The idea this was a battle between ultimate good and ultimate evil lets us off the hook. We may presume we do not have to face such questions for we are but ordinary human beings without the power or the options of Jesus. If we read Jesus with a high Christology, in other words as one whose divinity reigns above his humanity, then we find little in which to relate to in this story.
 
If we read Jesus with a lower Christology, where his humanity is as important as his divinity, we begin to understand this story as not only relevant to us, but as our own personal story. The decisions and developing self-awareness Jesus experiences are akin to the decisions and developing self awareness we experience as we move through the various seasons of our own human life.
 
Jesus goes into the desert to make sense of the events of his baptism – John, the call to repentance and the voice from above. This deep spiritual experience unnerves him and he needs time and space, a lot of time and space as indicated by the words 40 days and nights (a long time), to make sense of it all.  He has to wrestle with his human needs and desires and find a way to reconcile his awareness of God’s call on his life.
 
The temptations mentioned are a summation of the many different and difficult questions he faced, some minute in impact, others of great consequence. They are not just boxes to tick in Matthew’s attempt to define Jesus as the one expected, but are representative of the battles human beings face if they are serious about living lives committed to wholeness in relationships and experience.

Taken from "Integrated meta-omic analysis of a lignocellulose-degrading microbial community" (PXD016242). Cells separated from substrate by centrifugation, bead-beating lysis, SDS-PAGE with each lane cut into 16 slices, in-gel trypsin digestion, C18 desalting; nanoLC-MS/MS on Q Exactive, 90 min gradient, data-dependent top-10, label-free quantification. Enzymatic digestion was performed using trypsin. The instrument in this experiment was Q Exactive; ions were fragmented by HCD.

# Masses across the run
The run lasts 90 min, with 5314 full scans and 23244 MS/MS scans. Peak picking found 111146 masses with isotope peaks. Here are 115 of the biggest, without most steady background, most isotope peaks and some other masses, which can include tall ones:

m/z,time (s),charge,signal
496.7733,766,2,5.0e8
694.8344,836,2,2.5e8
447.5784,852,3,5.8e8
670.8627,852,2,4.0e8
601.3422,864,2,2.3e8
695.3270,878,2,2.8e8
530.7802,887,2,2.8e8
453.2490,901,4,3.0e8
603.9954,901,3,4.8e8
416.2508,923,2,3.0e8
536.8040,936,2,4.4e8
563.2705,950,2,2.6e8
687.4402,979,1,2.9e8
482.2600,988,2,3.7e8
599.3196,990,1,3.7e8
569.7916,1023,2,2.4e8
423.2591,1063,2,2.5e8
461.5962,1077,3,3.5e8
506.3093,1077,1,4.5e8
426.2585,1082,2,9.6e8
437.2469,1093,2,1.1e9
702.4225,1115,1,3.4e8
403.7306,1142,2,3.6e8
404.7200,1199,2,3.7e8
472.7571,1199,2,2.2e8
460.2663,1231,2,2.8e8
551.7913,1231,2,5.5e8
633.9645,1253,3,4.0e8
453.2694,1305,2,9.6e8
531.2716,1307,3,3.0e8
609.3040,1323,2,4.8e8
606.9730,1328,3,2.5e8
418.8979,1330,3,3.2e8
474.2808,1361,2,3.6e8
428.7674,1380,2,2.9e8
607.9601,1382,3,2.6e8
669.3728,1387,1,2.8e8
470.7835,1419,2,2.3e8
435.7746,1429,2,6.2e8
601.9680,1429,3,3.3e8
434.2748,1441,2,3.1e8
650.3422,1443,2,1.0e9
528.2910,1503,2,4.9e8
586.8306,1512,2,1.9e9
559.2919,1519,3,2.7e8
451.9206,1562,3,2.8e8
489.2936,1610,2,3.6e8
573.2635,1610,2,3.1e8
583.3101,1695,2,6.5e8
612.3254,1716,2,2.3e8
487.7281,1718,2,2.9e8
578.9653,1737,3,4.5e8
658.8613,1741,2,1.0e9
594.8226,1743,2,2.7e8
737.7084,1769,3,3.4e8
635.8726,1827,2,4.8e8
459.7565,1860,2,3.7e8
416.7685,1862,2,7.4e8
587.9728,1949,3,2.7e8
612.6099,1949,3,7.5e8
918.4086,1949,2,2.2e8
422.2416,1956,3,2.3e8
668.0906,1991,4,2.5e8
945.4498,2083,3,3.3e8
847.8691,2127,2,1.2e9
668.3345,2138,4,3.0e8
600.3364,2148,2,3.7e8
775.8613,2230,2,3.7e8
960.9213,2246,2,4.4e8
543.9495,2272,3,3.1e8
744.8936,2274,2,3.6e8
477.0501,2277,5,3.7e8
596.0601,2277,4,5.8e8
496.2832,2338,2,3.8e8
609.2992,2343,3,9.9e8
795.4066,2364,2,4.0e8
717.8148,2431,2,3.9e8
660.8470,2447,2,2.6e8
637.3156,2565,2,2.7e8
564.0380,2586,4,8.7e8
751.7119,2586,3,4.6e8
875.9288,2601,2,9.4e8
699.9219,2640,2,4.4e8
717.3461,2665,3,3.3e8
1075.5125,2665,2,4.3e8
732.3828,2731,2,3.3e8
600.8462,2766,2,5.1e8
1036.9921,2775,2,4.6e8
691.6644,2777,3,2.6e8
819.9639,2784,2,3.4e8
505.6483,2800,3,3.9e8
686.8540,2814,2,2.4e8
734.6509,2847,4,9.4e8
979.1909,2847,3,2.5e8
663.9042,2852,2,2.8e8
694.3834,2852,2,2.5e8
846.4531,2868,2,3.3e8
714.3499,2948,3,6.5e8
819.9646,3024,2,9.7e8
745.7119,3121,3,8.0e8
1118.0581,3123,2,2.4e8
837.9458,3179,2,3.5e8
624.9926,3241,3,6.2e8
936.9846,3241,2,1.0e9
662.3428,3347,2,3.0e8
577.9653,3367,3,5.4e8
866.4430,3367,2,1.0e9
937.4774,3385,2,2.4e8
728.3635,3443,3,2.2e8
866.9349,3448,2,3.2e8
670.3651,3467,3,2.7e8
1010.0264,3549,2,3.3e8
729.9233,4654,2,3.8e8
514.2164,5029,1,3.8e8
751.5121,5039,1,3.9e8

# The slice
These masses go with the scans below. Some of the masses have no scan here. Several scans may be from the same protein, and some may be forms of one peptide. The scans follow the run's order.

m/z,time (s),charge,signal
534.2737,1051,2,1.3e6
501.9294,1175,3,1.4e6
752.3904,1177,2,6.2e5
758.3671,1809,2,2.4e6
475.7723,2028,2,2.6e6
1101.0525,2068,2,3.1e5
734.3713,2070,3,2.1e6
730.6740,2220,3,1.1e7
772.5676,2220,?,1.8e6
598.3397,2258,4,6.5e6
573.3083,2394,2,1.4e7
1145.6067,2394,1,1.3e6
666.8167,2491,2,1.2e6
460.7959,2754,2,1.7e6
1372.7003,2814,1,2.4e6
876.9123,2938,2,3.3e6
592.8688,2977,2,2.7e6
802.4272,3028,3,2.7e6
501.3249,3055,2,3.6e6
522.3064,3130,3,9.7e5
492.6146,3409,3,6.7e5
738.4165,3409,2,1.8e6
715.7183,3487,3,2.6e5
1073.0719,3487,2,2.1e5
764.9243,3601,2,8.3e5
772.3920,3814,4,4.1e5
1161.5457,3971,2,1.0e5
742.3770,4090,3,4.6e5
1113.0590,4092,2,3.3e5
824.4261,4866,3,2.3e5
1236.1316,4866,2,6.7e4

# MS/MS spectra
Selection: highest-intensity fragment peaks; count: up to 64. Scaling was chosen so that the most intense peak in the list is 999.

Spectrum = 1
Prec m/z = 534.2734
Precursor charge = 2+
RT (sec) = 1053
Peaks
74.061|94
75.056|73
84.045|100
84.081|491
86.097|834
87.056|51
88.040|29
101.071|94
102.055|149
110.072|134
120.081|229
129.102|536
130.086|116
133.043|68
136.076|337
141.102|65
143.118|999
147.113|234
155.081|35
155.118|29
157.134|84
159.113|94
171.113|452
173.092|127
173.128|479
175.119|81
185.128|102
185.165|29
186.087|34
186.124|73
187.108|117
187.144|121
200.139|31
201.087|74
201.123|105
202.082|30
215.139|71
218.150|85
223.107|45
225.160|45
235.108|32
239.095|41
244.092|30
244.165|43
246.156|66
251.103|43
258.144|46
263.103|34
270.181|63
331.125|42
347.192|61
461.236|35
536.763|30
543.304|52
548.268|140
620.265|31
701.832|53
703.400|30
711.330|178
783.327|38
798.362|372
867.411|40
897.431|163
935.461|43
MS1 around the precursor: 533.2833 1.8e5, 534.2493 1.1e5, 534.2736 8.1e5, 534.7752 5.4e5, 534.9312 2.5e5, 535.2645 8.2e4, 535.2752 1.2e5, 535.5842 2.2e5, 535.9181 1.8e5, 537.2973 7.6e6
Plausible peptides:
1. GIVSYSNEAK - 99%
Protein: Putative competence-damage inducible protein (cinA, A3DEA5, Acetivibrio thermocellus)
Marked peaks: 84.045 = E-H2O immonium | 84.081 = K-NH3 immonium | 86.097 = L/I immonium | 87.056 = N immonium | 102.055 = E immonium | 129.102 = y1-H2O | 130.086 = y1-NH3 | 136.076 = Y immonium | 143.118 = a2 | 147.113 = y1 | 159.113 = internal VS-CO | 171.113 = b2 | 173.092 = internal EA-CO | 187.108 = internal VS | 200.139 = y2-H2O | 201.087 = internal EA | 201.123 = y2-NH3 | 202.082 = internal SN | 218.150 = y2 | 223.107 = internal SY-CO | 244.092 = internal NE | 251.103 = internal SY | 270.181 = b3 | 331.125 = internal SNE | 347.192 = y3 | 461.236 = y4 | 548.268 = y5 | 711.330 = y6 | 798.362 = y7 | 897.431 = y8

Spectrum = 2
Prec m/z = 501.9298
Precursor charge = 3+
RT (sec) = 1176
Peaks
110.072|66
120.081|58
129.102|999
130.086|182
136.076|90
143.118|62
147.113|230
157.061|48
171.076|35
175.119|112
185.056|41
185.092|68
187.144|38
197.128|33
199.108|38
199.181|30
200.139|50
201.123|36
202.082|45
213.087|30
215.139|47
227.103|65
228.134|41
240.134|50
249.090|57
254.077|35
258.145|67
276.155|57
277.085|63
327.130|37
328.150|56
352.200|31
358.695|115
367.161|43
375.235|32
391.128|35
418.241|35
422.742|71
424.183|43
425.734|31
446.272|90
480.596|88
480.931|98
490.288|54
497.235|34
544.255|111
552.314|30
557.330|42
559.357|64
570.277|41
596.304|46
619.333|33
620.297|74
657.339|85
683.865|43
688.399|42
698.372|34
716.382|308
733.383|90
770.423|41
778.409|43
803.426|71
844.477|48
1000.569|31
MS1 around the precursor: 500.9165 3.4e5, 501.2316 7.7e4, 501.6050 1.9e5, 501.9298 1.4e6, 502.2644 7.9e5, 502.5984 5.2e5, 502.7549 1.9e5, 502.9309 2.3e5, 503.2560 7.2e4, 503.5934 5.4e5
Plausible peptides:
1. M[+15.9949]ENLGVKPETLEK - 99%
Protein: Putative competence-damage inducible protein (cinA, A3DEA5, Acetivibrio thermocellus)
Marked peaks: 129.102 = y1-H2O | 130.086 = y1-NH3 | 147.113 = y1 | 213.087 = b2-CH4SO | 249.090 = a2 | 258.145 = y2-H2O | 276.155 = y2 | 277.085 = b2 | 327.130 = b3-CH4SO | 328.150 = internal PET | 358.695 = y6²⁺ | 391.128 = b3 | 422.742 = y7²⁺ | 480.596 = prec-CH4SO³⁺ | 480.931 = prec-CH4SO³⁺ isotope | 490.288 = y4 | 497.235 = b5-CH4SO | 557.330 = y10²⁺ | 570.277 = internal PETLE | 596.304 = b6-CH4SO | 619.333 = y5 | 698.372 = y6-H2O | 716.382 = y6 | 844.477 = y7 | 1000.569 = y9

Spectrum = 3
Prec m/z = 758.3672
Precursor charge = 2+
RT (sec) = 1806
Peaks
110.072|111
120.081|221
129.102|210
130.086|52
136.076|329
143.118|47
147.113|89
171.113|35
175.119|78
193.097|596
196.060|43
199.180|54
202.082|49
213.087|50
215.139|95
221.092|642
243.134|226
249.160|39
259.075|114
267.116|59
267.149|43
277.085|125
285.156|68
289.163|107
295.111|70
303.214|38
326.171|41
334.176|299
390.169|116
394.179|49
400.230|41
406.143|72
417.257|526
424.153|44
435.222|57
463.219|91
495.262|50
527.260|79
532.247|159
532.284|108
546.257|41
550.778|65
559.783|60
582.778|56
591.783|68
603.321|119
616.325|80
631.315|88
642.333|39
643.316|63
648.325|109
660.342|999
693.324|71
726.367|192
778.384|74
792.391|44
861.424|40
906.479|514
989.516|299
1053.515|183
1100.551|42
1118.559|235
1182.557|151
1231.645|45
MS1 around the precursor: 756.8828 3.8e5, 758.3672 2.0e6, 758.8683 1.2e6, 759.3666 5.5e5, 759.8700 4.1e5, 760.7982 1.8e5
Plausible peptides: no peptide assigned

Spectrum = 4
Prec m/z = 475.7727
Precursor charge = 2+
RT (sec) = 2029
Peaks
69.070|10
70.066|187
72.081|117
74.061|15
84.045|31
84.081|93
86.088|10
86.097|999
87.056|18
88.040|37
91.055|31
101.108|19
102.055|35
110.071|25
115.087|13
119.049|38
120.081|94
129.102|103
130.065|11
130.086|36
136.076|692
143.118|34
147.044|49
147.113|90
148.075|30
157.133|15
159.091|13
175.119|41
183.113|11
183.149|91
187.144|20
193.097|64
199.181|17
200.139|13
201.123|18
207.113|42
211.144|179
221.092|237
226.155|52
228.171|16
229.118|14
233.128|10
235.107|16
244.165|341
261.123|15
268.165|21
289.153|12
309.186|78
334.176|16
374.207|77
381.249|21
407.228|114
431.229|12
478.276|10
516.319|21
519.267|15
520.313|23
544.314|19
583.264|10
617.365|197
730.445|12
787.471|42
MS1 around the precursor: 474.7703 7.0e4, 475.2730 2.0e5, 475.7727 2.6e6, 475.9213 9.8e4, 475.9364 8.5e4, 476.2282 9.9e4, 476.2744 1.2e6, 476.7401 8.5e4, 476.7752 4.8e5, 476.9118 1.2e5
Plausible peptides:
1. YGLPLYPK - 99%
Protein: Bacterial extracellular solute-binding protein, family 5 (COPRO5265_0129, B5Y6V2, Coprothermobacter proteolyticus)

At some point in our lives we have to make decisions about the importance of objects such as money and possessions, of objects such as success in work and life, of objects such as power and control over others; the failure to address these issues results in these questions returning unresolved in violence, anger, frustration and more.
 
Domestic violence, child abuse, racial vilification, persecution and more are examples of a failure to answer these questions effectively or not to answer them at all. Ignorance does not excuse us for our behaviour. At some point these are questions that come up in wedding vows, adulthood, communal living and more and if we fail to confront them they will not just go away. Our subsequent life will be in some punctuated by their breaking in on our lives.